While at Cambridge University, a collection of his poems was published under the title The Ploughman and Other Poems, and wrote a play that was performed by an amateur group. White received his Bachelor of Arts in 1935, briefly settling in London, where he lived in an area that was frequented by artists. Here, he thrived for a time, writing several unpublished works and reworking a novel, Happy Valley, that he had written while jackarooing. In 1937, White’s father died, leaving him ten thousand pounds. This enabled him to write full-time in relative comfort. Two more plays followed, before he succeeded in finding a publisher for Happy Valley. The novel was well received in London, but poorly received in Australia. He wrote another novel, Nightside, but abandoned it after receiving negative comments. He later spoke of regretting that he had not finished it.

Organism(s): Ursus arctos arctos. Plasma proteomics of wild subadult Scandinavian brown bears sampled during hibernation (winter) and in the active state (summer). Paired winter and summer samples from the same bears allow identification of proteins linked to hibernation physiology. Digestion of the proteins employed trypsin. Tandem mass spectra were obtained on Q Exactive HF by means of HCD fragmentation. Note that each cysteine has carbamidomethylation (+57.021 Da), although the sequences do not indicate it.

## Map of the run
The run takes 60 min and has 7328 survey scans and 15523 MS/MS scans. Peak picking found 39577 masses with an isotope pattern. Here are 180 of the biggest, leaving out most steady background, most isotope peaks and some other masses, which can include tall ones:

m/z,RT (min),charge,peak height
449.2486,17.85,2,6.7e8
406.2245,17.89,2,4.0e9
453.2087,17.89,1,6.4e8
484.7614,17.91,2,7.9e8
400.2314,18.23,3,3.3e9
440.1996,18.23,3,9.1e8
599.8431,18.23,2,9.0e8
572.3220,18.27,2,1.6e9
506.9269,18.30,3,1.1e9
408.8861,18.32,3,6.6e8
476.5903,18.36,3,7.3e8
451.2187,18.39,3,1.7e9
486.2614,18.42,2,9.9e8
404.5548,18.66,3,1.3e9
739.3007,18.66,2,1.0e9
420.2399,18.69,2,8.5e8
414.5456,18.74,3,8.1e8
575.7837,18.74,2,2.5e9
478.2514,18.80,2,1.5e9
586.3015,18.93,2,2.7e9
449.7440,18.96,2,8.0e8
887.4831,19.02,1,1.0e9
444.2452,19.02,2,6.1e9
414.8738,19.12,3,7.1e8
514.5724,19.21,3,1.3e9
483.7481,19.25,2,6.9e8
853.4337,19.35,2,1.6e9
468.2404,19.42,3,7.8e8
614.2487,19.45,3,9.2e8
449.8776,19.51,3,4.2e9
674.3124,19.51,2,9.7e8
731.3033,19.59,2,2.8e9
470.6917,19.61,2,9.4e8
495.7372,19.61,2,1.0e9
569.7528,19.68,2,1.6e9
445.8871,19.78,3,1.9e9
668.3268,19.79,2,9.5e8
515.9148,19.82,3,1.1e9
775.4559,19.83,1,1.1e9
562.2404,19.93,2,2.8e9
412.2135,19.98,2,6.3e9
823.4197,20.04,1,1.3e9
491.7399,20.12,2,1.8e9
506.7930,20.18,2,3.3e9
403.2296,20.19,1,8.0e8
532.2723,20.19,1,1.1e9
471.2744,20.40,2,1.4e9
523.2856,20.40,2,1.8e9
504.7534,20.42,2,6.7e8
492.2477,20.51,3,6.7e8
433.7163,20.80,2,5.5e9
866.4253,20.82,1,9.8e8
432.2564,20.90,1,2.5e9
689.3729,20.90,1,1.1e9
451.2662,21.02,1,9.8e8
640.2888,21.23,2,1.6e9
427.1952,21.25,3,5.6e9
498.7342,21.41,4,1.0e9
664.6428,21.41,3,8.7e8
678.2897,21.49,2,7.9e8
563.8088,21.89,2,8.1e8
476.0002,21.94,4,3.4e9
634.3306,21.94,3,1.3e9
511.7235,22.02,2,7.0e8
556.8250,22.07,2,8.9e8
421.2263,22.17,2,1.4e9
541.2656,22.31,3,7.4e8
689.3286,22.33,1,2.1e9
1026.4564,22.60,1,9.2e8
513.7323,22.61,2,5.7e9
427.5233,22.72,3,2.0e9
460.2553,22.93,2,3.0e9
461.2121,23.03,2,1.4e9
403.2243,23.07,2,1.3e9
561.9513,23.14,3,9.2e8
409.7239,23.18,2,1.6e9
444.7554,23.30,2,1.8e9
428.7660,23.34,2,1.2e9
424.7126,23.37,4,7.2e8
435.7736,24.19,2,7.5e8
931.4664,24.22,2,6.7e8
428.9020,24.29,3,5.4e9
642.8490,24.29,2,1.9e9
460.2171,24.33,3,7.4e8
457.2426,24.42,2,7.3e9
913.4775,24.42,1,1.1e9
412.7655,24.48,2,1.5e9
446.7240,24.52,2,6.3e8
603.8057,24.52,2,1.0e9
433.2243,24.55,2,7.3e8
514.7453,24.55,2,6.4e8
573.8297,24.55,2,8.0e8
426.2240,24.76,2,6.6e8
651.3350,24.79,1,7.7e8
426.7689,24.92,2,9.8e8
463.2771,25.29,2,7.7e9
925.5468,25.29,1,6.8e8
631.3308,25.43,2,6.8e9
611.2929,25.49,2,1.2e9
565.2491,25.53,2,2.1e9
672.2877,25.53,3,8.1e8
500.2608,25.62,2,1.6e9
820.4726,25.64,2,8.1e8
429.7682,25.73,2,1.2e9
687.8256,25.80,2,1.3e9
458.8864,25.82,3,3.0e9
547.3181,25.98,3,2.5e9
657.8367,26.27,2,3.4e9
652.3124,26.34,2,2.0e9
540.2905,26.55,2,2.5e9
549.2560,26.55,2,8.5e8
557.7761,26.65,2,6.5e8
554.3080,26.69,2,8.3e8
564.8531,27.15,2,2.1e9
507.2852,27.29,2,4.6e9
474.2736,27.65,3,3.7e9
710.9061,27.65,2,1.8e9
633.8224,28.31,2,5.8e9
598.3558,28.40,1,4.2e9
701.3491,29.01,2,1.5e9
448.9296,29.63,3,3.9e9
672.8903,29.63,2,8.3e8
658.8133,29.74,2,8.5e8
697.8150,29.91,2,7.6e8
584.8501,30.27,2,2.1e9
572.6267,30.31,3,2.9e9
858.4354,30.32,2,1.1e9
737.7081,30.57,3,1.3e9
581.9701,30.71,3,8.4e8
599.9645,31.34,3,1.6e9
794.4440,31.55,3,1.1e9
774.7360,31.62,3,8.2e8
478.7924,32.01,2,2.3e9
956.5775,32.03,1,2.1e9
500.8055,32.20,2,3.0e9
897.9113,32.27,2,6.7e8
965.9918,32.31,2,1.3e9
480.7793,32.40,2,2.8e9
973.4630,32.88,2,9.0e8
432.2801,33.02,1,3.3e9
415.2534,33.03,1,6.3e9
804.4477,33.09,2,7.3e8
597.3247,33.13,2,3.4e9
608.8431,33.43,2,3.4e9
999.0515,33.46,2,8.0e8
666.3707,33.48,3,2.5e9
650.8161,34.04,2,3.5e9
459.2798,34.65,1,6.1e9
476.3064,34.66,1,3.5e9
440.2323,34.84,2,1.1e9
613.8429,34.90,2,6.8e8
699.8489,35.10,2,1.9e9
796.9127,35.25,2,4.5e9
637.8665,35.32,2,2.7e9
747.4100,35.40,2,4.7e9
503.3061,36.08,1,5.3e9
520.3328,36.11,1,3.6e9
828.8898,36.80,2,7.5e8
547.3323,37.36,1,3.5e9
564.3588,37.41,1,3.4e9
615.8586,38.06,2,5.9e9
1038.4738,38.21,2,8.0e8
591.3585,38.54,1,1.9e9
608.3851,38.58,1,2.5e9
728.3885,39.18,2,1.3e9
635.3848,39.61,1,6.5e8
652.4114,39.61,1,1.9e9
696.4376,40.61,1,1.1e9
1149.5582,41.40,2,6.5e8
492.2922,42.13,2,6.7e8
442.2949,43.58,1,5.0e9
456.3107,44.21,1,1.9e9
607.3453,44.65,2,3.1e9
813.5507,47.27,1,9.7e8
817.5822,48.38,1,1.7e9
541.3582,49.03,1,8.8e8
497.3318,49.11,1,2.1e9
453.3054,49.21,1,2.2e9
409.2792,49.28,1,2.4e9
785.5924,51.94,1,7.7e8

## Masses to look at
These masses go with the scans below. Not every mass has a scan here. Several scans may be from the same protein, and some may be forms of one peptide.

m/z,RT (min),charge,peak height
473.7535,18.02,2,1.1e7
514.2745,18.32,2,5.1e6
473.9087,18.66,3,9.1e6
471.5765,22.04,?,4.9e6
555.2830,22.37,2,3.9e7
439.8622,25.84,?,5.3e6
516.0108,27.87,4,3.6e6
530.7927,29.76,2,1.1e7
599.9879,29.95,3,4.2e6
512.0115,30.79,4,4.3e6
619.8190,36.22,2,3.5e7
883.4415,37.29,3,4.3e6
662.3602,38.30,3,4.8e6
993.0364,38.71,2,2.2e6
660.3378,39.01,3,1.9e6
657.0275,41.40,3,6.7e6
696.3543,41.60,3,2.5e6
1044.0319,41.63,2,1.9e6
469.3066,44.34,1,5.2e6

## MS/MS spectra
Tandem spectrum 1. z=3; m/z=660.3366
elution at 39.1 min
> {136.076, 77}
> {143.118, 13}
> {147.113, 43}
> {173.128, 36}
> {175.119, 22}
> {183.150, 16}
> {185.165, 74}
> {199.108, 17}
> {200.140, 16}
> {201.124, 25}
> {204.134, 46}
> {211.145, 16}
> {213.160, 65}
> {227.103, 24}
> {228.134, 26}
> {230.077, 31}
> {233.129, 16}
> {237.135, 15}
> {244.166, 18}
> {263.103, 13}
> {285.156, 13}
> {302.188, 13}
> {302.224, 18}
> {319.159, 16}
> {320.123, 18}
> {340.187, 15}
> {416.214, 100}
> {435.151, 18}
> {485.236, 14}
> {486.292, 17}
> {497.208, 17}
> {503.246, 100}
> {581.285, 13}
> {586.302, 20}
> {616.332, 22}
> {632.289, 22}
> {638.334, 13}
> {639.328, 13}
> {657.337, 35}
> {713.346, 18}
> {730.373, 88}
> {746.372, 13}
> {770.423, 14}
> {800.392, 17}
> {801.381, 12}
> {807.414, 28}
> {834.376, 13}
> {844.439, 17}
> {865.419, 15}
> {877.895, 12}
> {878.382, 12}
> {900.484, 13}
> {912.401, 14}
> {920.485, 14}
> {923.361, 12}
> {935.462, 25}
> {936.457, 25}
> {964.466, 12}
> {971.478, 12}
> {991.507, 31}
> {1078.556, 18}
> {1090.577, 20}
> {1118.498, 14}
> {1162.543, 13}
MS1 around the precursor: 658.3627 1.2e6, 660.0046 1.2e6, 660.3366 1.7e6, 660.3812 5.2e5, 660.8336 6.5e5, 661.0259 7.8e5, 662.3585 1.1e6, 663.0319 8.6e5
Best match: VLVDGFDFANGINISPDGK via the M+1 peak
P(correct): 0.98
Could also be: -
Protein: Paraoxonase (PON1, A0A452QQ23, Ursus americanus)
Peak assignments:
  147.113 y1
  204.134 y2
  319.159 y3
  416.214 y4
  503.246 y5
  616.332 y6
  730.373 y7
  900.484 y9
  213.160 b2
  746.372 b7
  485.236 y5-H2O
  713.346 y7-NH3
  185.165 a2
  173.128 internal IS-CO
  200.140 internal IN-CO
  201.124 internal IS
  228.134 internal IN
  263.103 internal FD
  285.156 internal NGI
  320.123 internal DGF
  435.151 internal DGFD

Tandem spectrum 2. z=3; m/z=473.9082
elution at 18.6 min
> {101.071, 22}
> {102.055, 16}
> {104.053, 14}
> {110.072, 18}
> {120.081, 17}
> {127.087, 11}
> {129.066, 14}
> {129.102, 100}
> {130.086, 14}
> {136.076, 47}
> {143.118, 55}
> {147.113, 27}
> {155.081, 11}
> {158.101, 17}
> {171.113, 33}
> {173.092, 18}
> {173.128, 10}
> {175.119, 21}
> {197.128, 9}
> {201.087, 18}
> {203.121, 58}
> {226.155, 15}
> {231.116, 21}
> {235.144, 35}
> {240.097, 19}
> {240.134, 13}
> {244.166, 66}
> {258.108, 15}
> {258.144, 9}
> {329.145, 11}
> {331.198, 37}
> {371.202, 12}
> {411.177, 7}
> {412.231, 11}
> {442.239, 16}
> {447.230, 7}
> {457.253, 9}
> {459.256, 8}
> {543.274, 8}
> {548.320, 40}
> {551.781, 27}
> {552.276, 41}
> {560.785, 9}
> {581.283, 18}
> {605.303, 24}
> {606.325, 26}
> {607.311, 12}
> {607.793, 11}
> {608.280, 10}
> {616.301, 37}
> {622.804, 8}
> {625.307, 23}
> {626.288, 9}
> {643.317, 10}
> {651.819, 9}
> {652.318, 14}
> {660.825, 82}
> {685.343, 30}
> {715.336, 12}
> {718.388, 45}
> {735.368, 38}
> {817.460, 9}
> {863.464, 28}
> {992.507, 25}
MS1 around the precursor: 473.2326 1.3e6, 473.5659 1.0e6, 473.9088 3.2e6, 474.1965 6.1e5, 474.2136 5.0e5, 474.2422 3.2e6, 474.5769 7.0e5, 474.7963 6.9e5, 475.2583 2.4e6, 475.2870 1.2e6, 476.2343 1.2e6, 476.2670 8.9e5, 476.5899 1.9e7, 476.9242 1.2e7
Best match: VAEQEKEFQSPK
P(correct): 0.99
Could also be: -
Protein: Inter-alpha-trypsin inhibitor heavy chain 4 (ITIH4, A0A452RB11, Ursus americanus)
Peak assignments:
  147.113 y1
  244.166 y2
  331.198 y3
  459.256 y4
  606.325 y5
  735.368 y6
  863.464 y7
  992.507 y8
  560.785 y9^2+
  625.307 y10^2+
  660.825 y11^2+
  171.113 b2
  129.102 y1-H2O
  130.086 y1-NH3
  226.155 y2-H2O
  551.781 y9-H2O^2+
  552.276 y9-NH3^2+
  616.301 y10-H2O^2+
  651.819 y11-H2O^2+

Towards the end of the 1930s, White spent some time in the United States, including Cape Cod, Massachusetts, and New York City, where he wrote The Living and the Dead. By the time World War II broke out, he had returned to London and joined the Royal Air Force. He was accepted as an intelligence officer, and was posted to the Middle East. He served in Egypt, Palestine, and Greece before the war was over. While in the Middle East, he had an affair with an officer, Manoly Lascaris, who was to become his life partner.